Film tax credits make money for brokers
Only in print: Who gets the money? Even Legislature can't find out
Proponents of Connecticut's film, television and digital media production tax credits say the incentives are good for the local economy and diversify a business climate heavily dependent on the beleaguered financial-services sector.
But the program, at the expense of the cash-strapped state, is also lining the pockets of brokers who help visiting productions trade the credits to Connecticut companies. And the details of the transactions are not public, even to frustrated legislators, a Hearst investigation has found.
"The tax credit sellers have made millions. And I don't think they provide much value when you can have a program that does not need them," said state Sen. Gary LeBeau, D-East Hartford.
LeBeau, co-chairman of the Legislature's Commerce Committee, has been pushing to convert the 4-year-old tax credit program to a direct cash rebate system that eliminates the need for the brokers.
LeBeau said he believes the rebate would allow Connecticut to continue to offer the same level of incentives to qualified productions but decrease the costs to the state.
"We would get more bang for our buck," LeBeau said.
When he aired the idea at the start of the 2010 legislative session, it was panned by industry insiders, including the Motion Picture Association of America and the Stamford-based Connecticut Film Center, considered the leading film tax credit broker in the Connecticut market.
"Listen, the credit is working," film center President Kevin Segalla said in an interview for this story. "The more we fiddle with it, the more difficult we make it to build an industry."
Connecticut's film, television and digital media tax credits are among a handful of the 31 types of business tax credits that can be transferred to other taxpaying entities.
"These features make film credits more attractive to production companies, which usually do not have significant tax liability in New England states," read a report by the New England Public Policy Center at the Federal Reserve Bank of Boston. But "transferable credits usually sell at a discount, meaning that the selling firm receives less than their full value. The state, however, still forgoes the entire amount."
According to information provided to Hearst Connecticut Newspapers by the state's film office, located within the Department of Economic and Community Development, of the 80 productions that have so far received credits, only nine applied them to state taxes.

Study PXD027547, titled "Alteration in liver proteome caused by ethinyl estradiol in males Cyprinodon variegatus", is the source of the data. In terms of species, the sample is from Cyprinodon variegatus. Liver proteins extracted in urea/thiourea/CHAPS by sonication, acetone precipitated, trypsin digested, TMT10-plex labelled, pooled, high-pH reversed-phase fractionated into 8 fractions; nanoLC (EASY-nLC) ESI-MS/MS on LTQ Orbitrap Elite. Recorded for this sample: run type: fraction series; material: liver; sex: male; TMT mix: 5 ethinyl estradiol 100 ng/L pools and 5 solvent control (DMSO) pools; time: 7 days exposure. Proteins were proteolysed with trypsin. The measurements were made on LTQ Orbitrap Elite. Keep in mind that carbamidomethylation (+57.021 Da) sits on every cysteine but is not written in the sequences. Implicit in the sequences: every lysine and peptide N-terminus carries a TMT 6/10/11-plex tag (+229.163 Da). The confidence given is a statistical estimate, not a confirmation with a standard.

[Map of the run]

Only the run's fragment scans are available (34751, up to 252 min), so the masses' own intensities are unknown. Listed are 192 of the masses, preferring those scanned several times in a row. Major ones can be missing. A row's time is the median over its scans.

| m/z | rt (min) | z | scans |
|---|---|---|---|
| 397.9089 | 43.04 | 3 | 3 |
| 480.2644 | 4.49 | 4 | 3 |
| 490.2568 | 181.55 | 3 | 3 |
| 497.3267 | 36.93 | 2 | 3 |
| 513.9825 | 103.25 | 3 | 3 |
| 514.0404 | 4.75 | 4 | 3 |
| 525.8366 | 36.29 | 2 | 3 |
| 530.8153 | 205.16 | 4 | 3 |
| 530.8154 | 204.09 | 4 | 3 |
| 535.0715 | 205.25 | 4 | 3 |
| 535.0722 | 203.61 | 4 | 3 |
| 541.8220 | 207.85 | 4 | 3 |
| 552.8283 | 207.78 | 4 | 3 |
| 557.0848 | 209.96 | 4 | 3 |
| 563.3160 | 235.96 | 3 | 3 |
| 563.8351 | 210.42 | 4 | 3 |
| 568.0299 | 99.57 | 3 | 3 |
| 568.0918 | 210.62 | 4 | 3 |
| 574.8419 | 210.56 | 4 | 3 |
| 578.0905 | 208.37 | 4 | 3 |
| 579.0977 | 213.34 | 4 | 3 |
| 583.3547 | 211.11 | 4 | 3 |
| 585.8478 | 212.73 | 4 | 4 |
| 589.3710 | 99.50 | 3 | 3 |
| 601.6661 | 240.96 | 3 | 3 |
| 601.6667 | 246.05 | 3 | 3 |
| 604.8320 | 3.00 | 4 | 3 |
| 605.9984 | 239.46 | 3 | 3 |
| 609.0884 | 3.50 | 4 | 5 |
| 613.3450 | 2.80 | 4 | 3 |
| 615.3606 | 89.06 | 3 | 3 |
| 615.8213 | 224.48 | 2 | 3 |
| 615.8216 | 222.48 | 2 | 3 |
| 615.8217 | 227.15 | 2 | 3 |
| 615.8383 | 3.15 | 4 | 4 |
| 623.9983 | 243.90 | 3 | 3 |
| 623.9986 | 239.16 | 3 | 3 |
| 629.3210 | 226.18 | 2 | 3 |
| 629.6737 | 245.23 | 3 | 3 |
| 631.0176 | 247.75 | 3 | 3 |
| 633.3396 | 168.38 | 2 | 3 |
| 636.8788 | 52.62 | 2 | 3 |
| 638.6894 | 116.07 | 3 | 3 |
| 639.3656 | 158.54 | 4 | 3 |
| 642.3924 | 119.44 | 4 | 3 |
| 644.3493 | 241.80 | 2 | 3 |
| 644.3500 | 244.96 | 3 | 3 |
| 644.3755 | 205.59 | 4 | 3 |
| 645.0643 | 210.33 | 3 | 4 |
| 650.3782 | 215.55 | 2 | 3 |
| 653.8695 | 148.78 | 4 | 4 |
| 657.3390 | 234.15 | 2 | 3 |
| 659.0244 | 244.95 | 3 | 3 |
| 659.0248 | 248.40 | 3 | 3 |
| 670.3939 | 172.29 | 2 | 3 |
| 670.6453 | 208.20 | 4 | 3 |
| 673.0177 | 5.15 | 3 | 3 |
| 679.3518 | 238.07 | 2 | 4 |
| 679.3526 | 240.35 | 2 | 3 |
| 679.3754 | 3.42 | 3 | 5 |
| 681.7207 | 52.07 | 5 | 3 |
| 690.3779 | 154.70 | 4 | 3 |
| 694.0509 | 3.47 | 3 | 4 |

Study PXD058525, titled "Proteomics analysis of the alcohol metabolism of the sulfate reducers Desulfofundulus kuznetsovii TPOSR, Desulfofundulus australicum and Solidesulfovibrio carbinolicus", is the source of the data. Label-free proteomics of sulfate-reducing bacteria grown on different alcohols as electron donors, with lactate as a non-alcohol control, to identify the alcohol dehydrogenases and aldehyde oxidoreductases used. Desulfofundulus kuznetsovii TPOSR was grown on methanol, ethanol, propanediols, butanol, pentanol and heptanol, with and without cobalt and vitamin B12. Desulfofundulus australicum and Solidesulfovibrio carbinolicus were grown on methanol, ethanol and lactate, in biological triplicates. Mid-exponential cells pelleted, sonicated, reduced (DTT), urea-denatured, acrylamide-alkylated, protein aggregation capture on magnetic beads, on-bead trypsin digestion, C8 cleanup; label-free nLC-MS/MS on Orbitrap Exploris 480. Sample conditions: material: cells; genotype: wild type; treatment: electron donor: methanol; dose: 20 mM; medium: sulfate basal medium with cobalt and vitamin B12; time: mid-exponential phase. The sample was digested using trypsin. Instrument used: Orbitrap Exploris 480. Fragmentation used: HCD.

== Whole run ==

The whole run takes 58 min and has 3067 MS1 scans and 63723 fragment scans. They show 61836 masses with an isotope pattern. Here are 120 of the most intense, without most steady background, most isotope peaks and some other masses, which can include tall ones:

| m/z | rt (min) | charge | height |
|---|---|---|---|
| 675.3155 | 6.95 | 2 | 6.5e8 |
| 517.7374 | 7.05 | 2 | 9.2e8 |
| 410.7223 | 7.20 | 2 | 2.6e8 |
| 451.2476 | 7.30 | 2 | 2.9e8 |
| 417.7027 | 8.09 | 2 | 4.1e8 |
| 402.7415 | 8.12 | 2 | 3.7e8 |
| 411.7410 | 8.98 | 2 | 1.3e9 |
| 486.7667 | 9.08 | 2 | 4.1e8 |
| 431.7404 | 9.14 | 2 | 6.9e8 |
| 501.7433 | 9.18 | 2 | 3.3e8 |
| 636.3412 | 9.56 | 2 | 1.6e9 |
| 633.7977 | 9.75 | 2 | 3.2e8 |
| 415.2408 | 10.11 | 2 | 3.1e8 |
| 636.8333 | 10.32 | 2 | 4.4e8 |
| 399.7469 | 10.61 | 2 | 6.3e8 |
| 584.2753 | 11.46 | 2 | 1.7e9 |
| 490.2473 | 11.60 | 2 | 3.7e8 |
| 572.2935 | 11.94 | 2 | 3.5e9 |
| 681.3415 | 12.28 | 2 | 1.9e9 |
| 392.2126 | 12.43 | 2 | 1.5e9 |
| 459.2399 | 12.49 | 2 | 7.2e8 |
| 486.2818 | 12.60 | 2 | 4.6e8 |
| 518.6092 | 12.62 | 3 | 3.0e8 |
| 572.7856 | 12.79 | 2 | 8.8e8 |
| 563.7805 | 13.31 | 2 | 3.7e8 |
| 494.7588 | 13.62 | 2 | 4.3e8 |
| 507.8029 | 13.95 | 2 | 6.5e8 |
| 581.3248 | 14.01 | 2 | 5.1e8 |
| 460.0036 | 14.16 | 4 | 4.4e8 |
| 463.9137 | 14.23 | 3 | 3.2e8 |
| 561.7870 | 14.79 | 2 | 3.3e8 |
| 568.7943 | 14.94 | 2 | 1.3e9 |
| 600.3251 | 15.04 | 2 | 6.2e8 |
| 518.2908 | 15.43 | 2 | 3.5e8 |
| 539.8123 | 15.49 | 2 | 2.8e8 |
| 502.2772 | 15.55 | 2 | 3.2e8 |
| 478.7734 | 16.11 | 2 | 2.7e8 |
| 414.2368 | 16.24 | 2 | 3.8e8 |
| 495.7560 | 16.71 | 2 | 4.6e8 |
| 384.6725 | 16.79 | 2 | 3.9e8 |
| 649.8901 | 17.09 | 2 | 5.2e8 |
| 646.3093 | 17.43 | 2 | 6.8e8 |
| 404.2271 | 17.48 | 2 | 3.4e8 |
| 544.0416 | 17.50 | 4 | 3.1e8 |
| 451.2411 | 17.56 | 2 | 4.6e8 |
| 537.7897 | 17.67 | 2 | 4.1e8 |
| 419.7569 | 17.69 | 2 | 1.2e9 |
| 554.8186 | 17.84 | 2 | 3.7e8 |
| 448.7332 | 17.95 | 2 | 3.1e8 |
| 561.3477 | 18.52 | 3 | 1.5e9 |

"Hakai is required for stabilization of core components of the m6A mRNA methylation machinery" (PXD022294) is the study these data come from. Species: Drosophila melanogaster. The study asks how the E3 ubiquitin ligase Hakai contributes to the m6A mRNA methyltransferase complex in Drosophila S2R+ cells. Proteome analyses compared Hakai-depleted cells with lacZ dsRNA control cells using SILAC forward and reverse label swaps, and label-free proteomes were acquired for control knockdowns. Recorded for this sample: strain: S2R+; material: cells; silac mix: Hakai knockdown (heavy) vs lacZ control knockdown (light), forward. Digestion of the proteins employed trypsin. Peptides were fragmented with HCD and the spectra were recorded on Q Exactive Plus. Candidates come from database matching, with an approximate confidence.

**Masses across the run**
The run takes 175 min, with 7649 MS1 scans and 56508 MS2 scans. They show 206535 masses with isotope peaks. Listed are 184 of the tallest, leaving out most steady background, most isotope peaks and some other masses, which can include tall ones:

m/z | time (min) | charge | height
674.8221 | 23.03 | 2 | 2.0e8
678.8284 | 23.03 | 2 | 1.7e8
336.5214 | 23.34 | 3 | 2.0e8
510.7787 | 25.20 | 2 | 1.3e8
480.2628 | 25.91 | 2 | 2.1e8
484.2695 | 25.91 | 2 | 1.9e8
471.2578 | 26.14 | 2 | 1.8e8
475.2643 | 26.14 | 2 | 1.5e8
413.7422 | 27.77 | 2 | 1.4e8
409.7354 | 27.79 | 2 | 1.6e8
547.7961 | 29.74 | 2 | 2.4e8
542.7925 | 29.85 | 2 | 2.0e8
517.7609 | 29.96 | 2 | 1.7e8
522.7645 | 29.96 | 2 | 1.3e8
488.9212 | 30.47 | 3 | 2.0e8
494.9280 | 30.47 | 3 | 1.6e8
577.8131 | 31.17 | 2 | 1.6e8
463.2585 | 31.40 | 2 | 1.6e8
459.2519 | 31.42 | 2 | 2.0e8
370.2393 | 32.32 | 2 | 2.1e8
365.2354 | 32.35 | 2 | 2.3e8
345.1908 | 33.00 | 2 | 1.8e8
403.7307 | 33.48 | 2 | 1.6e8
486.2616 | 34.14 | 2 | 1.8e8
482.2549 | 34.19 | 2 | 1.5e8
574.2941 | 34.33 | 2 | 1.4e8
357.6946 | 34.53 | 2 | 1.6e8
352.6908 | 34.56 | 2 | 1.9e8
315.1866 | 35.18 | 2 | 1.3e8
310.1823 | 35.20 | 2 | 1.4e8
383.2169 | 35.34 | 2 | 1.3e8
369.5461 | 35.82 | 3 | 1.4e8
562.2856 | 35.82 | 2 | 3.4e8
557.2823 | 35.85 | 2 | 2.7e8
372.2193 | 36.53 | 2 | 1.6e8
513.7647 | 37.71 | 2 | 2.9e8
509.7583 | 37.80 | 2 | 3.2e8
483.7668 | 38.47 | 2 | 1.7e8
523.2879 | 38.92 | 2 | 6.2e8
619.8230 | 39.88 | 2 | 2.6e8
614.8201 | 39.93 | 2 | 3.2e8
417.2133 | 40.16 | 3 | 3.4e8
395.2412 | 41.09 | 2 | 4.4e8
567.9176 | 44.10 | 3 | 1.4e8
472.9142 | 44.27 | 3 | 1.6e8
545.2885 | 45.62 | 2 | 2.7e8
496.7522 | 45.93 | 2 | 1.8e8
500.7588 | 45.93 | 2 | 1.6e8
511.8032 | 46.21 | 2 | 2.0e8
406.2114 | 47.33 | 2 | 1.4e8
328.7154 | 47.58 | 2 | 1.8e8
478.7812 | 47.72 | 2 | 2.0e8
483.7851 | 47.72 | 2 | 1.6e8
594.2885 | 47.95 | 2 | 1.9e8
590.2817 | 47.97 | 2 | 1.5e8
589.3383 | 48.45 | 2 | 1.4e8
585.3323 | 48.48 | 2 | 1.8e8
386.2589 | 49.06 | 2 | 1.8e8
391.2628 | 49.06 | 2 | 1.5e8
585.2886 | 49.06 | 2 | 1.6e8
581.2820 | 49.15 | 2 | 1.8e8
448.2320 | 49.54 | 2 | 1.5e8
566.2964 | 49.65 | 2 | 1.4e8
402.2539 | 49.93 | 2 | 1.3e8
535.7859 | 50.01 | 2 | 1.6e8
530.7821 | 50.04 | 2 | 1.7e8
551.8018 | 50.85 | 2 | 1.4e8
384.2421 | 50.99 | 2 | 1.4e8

The rest were transferred by third-party brokers, some of whom, like Segalla and New Jersey-based Tax Credits LLC, are identified on a resource list posted at the film office's website.
There is virtually no public information available on these transfers, although Tax Credit President Bruce Deichl was willing to give some insight into his business.
"What happens is the producer would do his film, then they do their audit, then it gets submitted, the tax credit is issued. We then sell it to a third-party taxpayer, and then he files it on his open tax returns," Deichl said. "It's almost as close to a security transaction as you can get without it being a security."
Deichl offered the example of a hypothetical transfer of a $10 million film tax credit.
"Let's say we sell them at 90 cents on the dollar to the buyer. If he had a $10 million in-state tax liability, and he buys these for 90 cents ... he saves $1 million," Deichl said. "Let's say we work for 2 points on that trade. We're selling them at $9 million; we're paying the producer $8.8 million. So on a $10 million transaction, we may gross $200,000. But that's a rare trade. Most are $500,000, $1 million, $1.5 million."
LeBeau said that if Connecticut were to instead offer a rebate, it could lower the incentives by the amount of profits the tax brokers are currently earning.
"You can actually give the maker of the film a lower percentage ... and they can get the same amount of money. You can eliminate the middleman, (and) you've cut the cost to the state," LeBeau said.
George Norfleet, hired as director of the state's film office after the passage of the tax credit legislation, said that producers just want an incentive.
"So they're going to be able to work with a rebate or a credit," Norfleet said. "I don't think one way or the other it's going to matter that much to film production companies."
But Norfleet said it would be "difficult at this point ... to switch from a credit to the rebate, given there is a three-year carry-forward on issued credits, so we could not come to a full stop."
About 44 states offer some type of incentive to filmmakers. More than a dozen provide credits, and several others offer rebates.
Eric Witt is the film and media adviser to New Mexico's governor. Advocates of film incentive programs often point to New Mexico's success story with its 25 percent rebate.
"Say I'm with a production and get a $5 million credit. I want to sell it to a Connecticut insurance group and go through a broker to do it. The broker charges me 5 percent of that credit, so I'm not realizing as the production company the full value of the credit," Witt said. "If instead I shoot a film and earn $5 million in a rebate, I get a check right from the state ... and the turnaround time is a lot quicker. I don't wait for a broker to find a buyer."
But Deichl said many states, particularly during times of budget deficits, prefer tax credits because they are often not used for several months while lawmakers need to appropriate money for rebates in budgets. And occasionally, they expire without being claimed.
"If it's a rebate, the state writes a check to the production company, which is an immediate hit to general revenue," Deichl said. "If we sold a credit in January of 2009, and that taxpayer doesn't file that until October 2010, there's a 22-month free ride before the state gets hit with the amount of the credit."
Lucia Fishburne, Florida's film commissioner, said that the state's lawmakers recently switched from a film tax rebate to a transferable tax credit program.
"The industry loves a cash rebate program ... if you've got the cash," Fishburne said. "We, like many other states, do not have a lot of cash at the moment."
Former Connecticut state Rep. James Amann, a Milford Democrat who, during his tenure as state speaker of the House, spearheaded the film tax credit legislation, recalled turning down the rebate for the reasons Fishburne cited.
"The problem with the rebate is the Legislature at any time can say, `Hey, we can't afford to do a rebate. Sorry,' " Amann said. "You can't make business decisions on `maybe,' especially when it's hundreds of millions of dollars."